- NZD: The New Zealand dollar rose 0.2% to $0.6261 on Thursday, strengthening for a second straight session, backed up by a statement from Finance Minister Grant Robertson, which said the country's economy would benefit from rising tourist arrivals, recovery from cyclones. With less contractionary fiscal policy, New Zealand will be able to avoid recession. The 2023 budget, released today, mentions that the country's gross domestic product will grow by 1 percent by June 2024, with growth in every quarter this year, according to Bloomberg News. Market participants continued to bet that the Reserve Bank of New Zealand would raise the cash rate by 25 basis points to 5.5% next week, possibly in July, as headline national inflation remained high at 6.7% in the first quarter of 2023, outpacing the central bank by 1%. -3% mid-term target. Meanwhile, the U.S. dollar index held steady around 102.9 as traders focused on progress in Washington's debt ceiling talks, with a deal reportedly "feasible" later this week.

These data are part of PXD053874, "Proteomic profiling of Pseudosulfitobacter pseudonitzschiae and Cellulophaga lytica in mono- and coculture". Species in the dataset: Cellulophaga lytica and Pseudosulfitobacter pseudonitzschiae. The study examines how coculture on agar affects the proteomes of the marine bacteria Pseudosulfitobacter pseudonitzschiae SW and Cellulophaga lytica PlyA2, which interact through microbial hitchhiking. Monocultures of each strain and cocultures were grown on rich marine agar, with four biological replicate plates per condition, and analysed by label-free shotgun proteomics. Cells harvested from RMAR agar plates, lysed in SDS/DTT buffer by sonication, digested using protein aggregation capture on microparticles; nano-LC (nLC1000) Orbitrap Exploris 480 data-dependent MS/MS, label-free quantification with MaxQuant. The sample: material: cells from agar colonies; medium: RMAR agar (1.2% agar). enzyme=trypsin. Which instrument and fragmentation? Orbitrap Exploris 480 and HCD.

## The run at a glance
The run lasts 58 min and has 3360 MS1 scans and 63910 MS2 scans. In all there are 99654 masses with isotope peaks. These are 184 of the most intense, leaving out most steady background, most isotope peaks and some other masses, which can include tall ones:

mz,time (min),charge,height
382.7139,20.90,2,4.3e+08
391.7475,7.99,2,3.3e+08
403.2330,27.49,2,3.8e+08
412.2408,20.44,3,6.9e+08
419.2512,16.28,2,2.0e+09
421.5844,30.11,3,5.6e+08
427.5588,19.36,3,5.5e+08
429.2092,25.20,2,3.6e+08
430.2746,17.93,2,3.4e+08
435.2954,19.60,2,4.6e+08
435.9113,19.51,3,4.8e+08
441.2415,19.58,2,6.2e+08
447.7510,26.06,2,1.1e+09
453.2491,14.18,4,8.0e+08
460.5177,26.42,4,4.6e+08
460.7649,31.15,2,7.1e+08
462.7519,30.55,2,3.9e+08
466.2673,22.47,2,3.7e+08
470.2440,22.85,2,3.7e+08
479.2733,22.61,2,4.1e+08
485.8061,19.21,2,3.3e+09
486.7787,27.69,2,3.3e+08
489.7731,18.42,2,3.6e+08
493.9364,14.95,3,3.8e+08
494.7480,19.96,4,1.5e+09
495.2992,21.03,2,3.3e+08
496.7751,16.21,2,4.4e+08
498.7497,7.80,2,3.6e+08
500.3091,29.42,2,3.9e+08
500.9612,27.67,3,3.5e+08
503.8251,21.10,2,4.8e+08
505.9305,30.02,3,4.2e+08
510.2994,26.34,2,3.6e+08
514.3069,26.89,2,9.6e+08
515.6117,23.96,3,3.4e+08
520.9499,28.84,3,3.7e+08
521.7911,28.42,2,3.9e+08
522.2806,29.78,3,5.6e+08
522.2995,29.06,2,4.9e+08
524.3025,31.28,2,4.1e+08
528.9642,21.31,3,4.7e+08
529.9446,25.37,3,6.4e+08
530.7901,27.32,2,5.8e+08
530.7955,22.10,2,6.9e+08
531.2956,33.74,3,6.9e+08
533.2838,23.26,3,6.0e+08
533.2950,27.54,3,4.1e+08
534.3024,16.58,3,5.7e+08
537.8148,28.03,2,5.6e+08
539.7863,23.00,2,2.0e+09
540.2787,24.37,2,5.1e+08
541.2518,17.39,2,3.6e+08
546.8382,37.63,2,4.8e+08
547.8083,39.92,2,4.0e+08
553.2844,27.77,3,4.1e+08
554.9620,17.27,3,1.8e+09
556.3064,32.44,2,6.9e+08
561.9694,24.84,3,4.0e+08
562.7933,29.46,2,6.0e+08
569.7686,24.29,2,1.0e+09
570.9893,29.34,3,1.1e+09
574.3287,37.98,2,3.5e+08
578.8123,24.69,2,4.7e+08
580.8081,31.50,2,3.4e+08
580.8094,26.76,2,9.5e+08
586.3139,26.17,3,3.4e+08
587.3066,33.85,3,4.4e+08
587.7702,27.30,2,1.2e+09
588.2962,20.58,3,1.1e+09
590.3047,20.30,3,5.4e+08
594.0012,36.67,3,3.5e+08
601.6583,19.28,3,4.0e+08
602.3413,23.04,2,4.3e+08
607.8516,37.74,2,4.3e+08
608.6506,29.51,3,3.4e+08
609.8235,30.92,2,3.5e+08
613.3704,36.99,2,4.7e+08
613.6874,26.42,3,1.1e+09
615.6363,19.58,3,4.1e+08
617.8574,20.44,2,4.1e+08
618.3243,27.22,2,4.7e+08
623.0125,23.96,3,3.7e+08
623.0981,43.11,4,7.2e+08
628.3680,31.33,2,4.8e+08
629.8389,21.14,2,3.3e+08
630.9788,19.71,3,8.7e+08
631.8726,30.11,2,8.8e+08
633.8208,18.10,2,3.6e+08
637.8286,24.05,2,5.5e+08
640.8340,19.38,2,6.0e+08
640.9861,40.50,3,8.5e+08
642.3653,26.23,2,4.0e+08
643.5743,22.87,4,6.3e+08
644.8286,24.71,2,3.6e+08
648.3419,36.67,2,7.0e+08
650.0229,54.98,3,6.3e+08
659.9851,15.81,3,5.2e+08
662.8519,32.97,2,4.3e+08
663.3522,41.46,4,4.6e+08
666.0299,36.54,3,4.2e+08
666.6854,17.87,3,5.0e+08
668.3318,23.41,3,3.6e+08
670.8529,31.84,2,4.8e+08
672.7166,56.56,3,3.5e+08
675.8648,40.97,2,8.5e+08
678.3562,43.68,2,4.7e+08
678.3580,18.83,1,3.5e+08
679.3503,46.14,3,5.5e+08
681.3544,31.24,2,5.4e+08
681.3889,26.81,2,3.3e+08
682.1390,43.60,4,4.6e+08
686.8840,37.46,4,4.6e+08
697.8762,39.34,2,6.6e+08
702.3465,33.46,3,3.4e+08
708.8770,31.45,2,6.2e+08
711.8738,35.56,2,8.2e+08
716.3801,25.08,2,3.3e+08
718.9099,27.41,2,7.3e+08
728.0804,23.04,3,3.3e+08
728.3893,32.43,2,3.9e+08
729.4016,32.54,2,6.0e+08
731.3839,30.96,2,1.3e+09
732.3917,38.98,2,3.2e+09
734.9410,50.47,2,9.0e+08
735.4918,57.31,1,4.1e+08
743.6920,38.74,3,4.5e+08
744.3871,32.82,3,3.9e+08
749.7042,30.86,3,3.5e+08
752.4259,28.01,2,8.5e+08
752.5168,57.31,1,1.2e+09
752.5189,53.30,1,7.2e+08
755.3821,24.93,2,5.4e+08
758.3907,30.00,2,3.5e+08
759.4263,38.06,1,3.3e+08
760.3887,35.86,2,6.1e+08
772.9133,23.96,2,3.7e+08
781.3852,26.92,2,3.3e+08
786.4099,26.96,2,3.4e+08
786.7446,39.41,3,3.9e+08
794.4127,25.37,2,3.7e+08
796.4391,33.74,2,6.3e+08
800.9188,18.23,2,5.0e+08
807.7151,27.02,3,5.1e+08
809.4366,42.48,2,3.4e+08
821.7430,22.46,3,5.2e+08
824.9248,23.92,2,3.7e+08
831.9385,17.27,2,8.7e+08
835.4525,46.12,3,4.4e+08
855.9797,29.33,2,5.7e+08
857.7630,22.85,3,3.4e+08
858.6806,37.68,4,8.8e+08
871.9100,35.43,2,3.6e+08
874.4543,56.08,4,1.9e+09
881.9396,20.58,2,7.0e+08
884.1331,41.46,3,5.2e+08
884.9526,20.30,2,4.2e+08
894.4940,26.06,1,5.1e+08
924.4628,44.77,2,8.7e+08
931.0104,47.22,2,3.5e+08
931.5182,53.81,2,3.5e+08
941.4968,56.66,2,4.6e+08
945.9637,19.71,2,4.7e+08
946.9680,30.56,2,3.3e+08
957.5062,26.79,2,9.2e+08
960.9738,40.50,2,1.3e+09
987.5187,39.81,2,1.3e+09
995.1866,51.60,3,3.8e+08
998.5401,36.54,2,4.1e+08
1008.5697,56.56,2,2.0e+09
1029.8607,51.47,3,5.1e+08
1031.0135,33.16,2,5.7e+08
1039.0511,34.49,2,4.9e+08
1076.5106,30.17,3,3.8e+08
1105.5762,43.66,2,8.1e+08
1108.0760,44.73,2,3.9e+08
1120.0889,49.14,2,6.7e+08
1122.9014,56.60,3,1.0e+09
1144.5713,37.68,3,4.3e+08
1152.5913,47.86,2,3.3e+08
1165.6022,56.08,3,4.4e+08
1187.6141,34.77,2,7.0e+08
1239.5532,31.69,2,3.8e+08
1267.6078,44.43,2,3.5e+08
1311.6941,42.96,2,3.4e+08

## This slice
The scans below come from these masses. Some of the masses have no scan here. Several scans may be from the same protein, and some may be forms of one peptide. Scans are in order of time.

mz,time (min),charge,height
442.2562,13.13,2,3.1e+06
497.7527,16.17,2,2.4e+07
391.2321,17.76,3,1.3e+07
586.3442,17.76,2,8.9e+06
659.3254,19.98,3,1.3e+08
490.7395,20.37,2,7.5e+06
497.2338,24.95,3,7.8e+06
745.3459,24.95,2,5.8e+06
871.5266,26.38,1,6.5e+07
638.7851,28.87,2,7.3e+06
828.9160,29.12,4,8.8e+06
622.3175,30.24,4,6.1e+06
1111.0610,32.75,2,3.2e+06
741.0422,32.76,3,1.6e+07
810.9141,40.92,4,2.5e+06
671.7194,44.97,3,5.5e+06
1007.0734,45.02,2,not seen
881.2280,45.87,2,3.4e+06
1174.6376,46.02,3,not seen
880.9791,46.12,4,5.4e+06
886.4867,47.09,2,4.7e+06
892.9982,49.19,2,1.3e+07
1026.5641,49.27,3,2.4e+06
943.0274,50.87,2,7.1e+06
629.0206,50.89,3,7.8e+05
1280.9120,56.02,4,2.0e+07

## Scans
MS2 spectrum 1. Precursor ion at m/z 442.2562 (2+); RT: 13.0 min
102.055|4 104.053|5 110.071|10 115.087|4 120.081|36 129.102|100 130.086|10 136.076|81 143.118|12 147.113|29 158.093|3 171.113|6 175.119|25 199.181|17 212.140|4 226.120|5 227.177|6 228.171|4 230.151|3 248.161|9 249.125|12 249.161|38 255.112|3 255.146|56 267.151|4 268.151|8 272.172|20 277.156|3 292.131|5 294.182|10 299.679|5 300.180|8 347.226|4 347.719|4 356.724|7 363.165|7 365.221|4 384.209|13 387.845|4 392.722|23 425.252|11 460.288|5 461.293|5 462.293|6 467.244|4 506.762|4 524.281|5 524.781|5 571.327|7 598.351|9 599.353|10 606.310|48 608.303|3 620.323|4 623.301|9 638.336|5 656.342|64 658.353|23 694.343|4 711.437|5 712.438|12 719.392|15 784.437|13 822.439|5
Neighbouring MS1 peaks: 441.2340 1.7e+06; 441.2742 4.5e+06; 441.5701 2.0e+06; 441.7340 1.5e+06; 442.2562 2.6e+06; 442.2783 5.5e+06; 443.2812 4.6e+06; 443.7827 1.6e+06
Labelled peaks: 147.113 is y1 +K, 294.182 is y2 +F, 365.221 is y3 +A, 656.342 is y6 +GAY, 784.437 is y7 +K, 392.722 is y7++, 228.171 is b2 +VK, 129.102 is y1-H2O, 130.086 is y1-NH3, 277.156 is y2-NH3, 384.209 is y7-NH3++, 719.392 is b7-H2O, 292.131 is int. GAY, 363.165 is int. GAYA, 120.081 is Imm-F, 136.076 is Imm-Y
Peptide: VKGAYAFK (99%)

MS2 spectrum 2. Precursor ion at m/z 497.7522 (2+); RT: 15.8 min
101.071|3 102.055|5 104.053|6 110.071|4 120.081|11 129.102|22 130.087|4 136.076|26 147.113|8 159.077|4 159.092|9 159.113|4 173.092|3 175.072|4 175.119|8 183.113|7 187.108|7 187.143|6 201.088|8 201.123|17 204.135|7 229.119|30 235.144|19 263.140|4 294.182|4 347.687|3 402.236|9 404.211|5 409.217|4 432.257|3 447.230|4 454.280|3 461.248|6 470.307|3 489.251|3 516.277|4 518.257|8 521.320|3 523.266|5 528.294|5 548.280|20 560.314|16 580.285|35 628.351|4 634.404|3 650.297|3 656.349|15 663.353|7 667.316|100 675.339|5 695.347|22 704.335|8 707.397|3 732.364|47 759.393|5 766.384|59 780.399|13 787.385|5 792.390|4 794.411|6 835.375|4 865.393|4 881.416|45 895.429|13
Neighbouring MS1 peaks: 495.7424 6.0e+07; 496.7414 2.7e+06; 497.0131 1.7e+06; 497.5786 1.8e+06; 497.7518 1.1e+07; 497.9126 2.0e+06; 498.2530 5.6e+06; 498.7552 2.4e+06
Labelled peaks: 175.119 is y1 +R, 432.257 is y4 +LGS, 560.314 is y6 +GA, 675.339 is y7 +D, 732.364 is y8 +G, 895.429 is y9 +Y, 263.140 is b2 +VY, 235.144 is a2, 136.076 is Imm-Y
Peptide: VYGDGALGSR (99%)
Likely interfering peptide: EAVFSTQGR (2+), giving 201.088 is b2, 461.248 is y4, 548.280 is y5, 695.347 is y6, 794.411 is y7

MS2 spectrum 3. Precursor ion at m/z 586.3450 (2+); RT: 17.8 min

- GAS: US natural gas futures jumped 6% to above $2.5/MMBtu, the highest in two months, led by tighter supply and stronger demand. Gas exports from Canada, a major supplier to the U.S., fell to a near 25-month low as wildfires in Alberta shut down oil and gas production and affected pipeline flows in the past few weeks. At the same time, meteorologists are predicting higher-than-normal temperatures in the U.S. in the coming period, which will increase demand for cooling. Also, U.S. utilities added 99 billion cubic feet of gas to storage in the week ended May 12, 2023, below market expectations for a 108 bcf increase.On the other hand, gas flows to major US LNG export plants fell from record levels seen in April due to maintenance work at several facilities.